Marriage Equality in Indiana

Love is all we need

Marriage is not about religion…Atheists marry.

Marriage is not about procreation…the infertile marry.

Marriage is not about finance…it can weave poverty.

Marriage IS about LOVE.

 

June 25, 2014:

“U.S. District Judge Richard Young ruled that the state’s ban violates the U.S. Constitution’s equal-protection clause because it treats couples differently based on their sexual orientation.

Same-sex couples, who would otherwise qualify to marry in Indiana, have the right to marry in Indiana. These couples, when gender and sexual orientation are taken away, are in all respects like the family down the street. The Constitution demands that we treat them as such.”

It’s been over 12 hours since I heard the news of this. It still has not completely sunk in yet. Could it really be possible that I live in a state where I could legally marry another woman? WHOA!!

When I first came out just over 17 years ago, I didn’t even think about the possibility of marrying another woman one day. I honestly did not think it would happen in my lifetime. After all, why would we fight for something like that when we were still (and are still) trying just to be considered normal by the majority of others? Having legal same-sex marriage was ‘pie in the sky’ thinking back then.

Now it is here, even if it might be temporarily put on hold, in a state where I reside?! Unbelievable!!

As a state constitutional amendment to ban same-sex marriage was being considered by the state legislature earlier this year in Indiana, it felt very personal and was now very close to home. I’m not in a relationship and have not been for a few years now, but I still found myself feeling obligated to try to educate those around me. It might not have had a physical impact on my life right at this moment, but it definitely had an emotional impact.

I had some great conversations with friends. Often I would hear that they are okay with something ‘like’ marriage but want it called something else such as a civil union. Those ideas immediately make me think of the concept of “separate but equal.” We all know that that has not worked in public education in regards to segregation, integration and even Title IX. Why do we think it would work with marriage? Also, what is the point of calling it something else? Giving it a different name would simply imply that it was different and therefore not equal. If it is meant to grant all of the same rights, just call it by the same name.

So, what rights would we get by having same-sex marriage legal?

“The General Accounting Office in 1997 released a list of 1,049 benefits and protections available to heterosexual married couples. These benefits range from federal benefits, such as survivor benefits through Social Security, sick leave to care for ailing partner, tax breaks, veterans benefits and insurance breaks. They also include things like family discounts, obtaining family insurance through your employer, visiting your spouse in the hospital and making medical decisions if your partner is unable to. Civil Unions protect some of these rights, but not all of them.” http://lesbianlife.about.com/cs/wedding/a/unionvmarriage.htm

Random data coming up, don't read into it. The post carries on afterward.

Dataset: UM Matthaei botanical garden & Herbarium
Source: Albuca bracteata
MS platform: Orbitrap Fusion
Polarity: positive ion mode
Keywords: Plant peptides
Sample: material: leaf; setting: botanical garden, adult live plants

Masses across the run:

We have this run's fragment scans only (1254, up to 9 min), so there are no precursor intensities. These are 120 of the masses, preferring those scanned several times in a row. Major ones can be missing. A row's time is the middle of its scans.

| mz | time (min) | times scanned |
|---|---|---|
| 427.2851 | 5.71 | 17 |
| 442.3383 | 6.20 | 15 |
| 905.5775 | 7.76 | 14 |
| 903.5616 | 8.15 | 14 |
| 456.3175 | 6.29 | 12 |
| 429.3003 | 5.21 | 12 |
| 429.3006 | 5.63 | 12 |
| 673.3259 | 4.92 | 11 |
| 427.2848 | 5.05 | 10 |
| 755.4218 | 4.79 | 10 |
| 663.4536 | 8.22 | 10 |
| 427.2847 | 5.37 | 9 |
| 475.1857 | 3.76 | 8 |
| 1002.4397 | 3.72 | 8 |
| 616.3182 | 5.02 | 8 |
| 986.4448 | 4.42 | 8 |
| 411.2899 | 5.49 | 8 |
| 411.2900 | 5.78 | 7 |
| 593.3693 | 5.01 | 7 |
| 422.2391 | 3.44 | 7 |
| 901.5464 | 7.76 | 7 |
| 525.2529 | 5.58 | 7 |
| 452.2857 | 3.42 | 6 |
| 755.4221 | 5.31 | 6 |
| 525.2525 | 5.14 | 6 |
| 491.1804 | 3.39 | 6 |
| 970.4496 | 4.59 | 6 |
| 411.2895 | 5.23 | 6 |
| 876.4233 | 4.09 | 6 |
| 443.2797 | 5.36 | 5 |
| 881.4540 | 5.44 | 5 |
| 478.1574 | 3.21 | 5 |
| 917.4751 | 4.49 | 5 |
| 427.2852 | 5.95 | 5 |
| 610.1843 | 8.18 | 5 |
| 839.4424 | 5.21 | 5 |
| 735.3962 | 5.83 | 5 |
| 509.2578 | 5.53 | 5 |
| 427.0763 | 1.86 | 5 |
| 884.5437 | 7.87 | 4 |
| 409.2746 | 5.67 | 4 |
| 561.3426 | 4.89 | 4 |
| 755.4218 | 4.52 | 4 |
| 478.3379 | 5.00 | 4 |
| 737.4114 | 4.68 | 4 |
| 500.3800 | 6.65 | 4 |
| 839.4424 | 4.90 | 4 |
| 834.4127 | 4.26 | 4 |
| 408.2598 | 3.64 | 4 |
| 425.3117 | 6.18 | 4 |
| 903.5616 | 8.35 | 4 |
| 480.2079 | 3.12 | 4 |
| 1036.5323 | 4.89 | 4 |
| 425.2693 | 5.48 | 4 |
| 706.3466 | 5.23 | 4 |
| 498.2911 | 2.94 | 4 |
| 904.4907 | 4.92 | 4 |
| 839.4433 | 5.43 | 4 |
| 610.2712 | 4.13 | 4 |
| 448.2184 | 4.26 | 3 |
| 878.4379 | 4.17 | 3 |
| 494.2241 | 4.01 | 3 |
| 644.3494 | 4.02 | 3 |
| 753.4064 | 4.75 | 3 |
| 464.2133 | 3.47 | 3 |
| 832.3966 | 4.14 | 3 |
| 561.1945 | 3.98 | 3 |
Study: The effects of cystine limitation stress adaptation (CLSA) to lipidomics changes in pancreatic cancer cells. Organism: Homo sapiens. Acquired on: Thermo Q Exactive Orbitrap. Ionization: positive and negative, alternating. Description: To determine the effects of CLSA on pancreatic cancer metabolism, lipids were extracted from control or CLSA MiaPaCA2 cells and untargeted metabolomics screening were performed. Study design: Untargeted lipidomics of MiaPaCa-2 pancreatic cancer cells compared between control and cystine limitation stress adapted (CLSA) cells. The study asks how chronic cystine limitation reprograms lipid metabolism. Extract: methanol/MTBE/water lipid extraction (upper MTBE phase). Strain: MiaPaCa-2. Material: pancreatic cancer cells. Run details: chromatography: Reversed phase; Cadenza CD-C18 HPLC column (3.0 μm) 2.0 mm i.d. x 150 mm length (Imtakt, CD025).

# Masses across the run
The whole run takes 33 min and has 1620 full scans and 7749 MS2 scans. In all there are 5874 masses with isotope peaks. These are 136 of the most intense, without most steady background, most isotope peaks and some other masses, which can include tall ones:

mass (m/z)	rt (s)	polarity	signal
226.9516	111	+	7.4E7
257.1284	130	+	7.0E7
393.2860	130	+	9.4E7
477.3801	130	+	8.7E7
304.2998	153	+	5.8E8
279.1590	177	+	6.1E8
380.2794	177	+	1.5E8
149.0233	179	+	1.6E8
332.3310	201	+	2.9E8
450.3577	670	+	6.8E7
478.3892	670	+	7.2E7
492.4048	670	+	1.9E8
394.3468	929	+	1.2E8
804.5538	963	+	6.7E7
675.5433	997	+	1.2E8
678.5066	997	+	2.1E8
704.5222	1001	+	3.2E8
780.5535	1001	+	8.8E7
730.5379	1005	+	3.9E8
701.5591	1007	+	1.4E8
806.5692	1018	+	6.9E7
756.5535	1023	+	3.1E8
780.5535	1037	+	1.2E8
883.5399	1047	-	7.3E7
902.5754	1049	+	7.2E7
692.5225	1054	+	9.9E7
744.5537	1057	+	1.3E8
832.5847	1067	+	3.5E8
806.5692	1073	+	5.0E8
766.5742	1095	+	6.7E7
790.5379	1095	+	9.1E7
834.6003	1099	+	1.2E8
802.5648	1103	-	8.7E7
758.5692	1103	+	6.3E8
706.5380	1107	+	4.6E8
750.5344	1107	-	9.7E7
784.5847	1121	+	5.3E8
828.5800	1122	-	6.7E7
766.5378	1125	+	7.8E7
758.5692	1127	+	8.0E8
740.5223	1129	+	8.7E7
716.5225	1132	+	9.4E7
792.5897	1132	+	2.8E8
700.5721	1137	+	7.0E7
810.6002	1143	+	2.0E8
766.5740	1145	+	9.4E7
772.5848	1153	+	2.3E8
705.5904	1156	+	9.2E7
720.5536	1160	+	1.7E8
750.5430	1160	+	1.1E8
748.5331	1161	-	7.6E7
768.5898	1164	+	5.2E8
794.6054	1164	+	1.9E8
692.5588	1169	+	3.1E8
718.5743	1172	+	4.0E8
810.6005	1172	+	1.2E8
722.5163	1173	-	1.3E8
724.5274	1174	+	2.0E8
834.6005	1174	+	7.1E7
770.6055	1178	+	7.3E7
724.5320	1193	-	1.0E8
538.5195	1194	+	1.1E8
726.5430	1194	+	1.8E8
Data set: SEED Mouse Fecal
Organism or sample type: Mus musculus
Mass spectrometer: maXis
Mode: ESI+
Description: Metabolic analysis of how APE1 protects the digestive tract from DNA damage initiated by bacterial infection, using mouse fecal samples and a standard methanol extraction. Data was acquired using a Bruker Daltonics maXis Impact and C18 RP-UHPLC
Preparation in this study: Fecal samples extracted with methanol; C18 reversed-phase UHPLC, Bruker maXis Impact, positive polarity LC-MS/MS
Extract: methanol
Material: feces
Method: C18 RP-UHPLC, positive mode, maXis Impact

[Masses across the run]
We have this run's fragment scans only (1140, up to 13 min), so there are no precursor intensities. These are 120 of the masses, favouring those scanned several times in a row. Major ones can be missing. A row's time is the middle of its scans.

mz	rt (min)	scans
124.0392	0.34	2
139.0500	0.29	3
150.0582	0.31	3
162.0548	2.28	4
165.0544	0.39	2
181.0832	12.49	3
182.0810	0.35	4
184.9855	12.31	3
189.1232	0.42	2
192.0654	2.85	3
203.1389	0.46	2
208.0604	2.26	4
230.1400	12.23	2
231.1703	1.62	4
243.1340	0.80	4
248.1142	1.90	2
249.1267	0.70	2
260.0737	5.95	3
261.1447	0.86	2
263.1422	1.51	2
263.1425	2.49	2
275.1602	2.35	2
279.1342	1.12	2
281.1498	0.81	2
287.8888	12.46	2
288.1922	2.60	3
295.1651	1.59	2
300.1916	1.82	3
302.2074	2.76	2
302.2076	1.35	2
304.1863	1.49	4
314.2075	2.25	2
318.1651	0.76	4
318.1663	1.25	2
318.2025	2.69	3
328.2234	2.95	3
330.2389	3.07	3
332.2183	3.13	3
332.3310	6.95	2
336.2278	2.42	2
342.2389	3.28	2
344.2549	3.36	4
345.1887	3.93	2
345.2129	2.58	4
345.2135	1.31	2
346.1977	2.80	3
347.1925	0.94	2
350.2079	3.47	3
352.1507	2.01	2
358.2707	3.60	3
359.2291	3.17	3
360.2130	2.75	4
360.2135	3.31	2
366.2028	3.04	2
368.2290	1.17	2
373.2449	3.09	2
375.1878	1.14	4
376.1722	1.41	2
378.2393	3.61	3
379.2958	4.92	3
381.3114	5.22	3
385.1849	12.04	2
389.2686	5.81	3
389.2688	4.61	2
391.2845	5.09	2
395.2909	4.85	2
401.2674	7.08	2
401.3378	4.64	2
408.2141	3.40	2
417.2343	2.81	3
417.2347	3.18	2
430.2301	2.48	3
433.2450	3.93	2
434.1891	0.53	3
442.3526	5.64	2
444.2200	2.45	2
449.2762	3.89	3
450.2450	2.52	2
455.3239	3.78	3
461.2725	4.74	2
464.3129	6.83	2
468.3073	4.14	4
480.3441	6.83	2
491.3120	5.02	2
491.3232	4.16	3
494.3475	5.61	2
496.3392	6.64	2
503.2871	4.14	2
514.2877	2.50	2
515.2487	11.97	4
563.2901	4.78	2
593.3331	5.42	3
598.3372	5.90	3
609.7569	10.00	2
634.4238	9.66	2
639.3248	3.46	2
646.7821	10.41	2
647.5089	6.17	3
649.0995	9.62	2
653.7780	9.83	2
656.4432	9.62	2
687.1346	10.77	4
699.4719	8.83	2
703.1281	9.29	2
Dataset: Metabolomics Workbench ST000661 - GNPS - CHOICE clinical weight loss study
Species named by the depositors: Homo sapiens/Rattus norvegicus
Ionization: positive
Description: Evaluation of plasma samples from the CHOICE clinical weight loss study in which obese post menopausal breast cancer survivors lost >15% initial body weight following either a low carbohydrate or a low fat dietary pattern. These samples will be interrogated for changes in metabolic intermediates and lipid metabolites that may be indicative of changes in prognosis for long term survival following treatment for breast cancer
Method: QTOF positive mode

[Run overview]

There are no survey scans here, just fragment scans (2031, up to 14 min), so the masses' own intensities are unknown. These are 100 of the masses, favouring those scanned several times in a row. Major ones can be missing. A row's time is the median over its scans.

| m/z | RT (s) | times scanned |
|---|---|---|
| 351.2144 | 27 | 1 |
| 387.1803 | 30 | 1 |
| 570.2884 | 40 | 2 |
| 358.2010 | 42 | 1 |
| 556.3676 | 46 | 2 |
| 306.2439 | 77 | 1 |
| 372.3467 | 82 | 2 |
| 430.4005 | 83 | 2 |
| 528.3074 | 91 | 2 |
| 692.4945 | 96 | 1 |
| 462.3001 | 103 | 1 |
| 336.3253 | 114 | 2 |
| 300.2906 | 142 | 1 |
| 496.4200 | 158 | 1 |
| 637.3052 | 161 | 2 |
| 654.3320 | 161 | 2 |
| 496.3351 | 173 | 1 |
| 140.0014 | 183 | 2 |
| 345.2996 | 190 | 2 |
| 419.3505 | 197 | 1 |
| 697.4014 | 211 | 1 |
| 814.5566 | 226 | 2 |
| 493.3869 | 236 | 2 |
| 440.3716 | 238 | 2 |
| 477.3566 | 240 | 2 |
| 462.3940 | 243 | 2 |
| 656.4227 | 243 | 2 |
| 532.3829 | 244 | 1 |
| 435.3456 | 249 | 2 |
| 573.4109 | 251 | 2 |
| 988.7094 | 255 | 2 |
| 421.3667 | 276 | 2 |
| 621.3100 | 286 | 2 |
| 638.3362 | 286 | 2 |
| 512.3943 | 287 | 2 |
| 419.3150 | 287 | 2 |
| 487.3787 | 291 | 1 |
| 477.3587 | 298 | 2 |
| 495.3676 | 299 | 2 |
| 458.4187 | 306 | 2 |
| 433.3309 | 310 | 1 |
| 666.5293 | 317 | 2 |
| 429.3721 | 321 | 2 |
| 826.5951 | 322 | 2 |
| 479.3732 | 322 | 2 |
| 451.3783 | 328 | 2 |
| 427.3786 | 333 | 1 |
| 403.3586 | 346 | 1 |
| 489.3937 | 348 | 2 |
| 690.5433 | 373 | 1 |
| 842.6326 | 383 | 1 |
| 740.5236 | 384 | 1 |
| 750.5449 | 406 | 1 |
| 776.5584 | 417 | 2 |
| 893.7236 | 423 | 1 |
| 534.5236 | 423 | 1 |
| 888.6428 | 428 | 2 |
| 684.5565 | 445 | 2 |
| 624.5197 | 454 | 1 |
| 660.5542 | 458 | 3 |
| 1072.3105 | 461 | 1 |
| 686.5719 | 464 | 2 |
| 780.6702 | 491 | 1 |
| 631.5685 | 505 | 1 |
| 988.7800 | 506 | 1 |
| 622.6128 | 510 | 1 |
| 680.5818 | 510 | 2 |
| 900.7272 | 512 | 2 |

Some might say that same-sex couples can have an attorney complete wills and powers of attorney for the couple. Yes, this is true…but not guaranteed to be followed. Wills can and often are challenged by family members who disapprove of the relationship. Not to mention the cost to do this. Why should same-sex couples have to pay considerably more for fewer rights that might not be guaranteed?

Having same-sex marriage legal could have had a HUGE impact on my life back in 1999. I will share more at a later date, but when my first partner died suddenly, I was left out of all of the planning of her services despite the fact that we had been together for two years. Yes, we had separated a couple of months before her death, but we still saw each other every day and were still very much in love. Had we been married, our divorce would not have been finalized and I would have been the legal next of kin.

Legal same-sex marriage is about more than just having the same legal rights of other married couples. There are other, more emotional, benefits as well. A legal marriage has the possibility to also bring about more acceptance and respect for those in same-sex relationships. We would be able to hold our heads higher and over time lower our guard a bit more. With time, we won’t be considered “less than” to the degree that we are now.

Remember, my friends, it is all about L.O.V.E.

Gay marriage will be universally accepted in time. But if I may be so bold as to say to gays and lesbians, don’t wait for that time to arrive. Just as my father and his generation did not ‘wait’ for their civil rights, nor should you. The toothpaste ain’t going back in the tube. The tide has turned.

John Ridley

(John Ridley won the 2014 Academy Award for Best Adapted Screenplay for 12 Years a Slave, making him the second African-American to win the award.)

 

 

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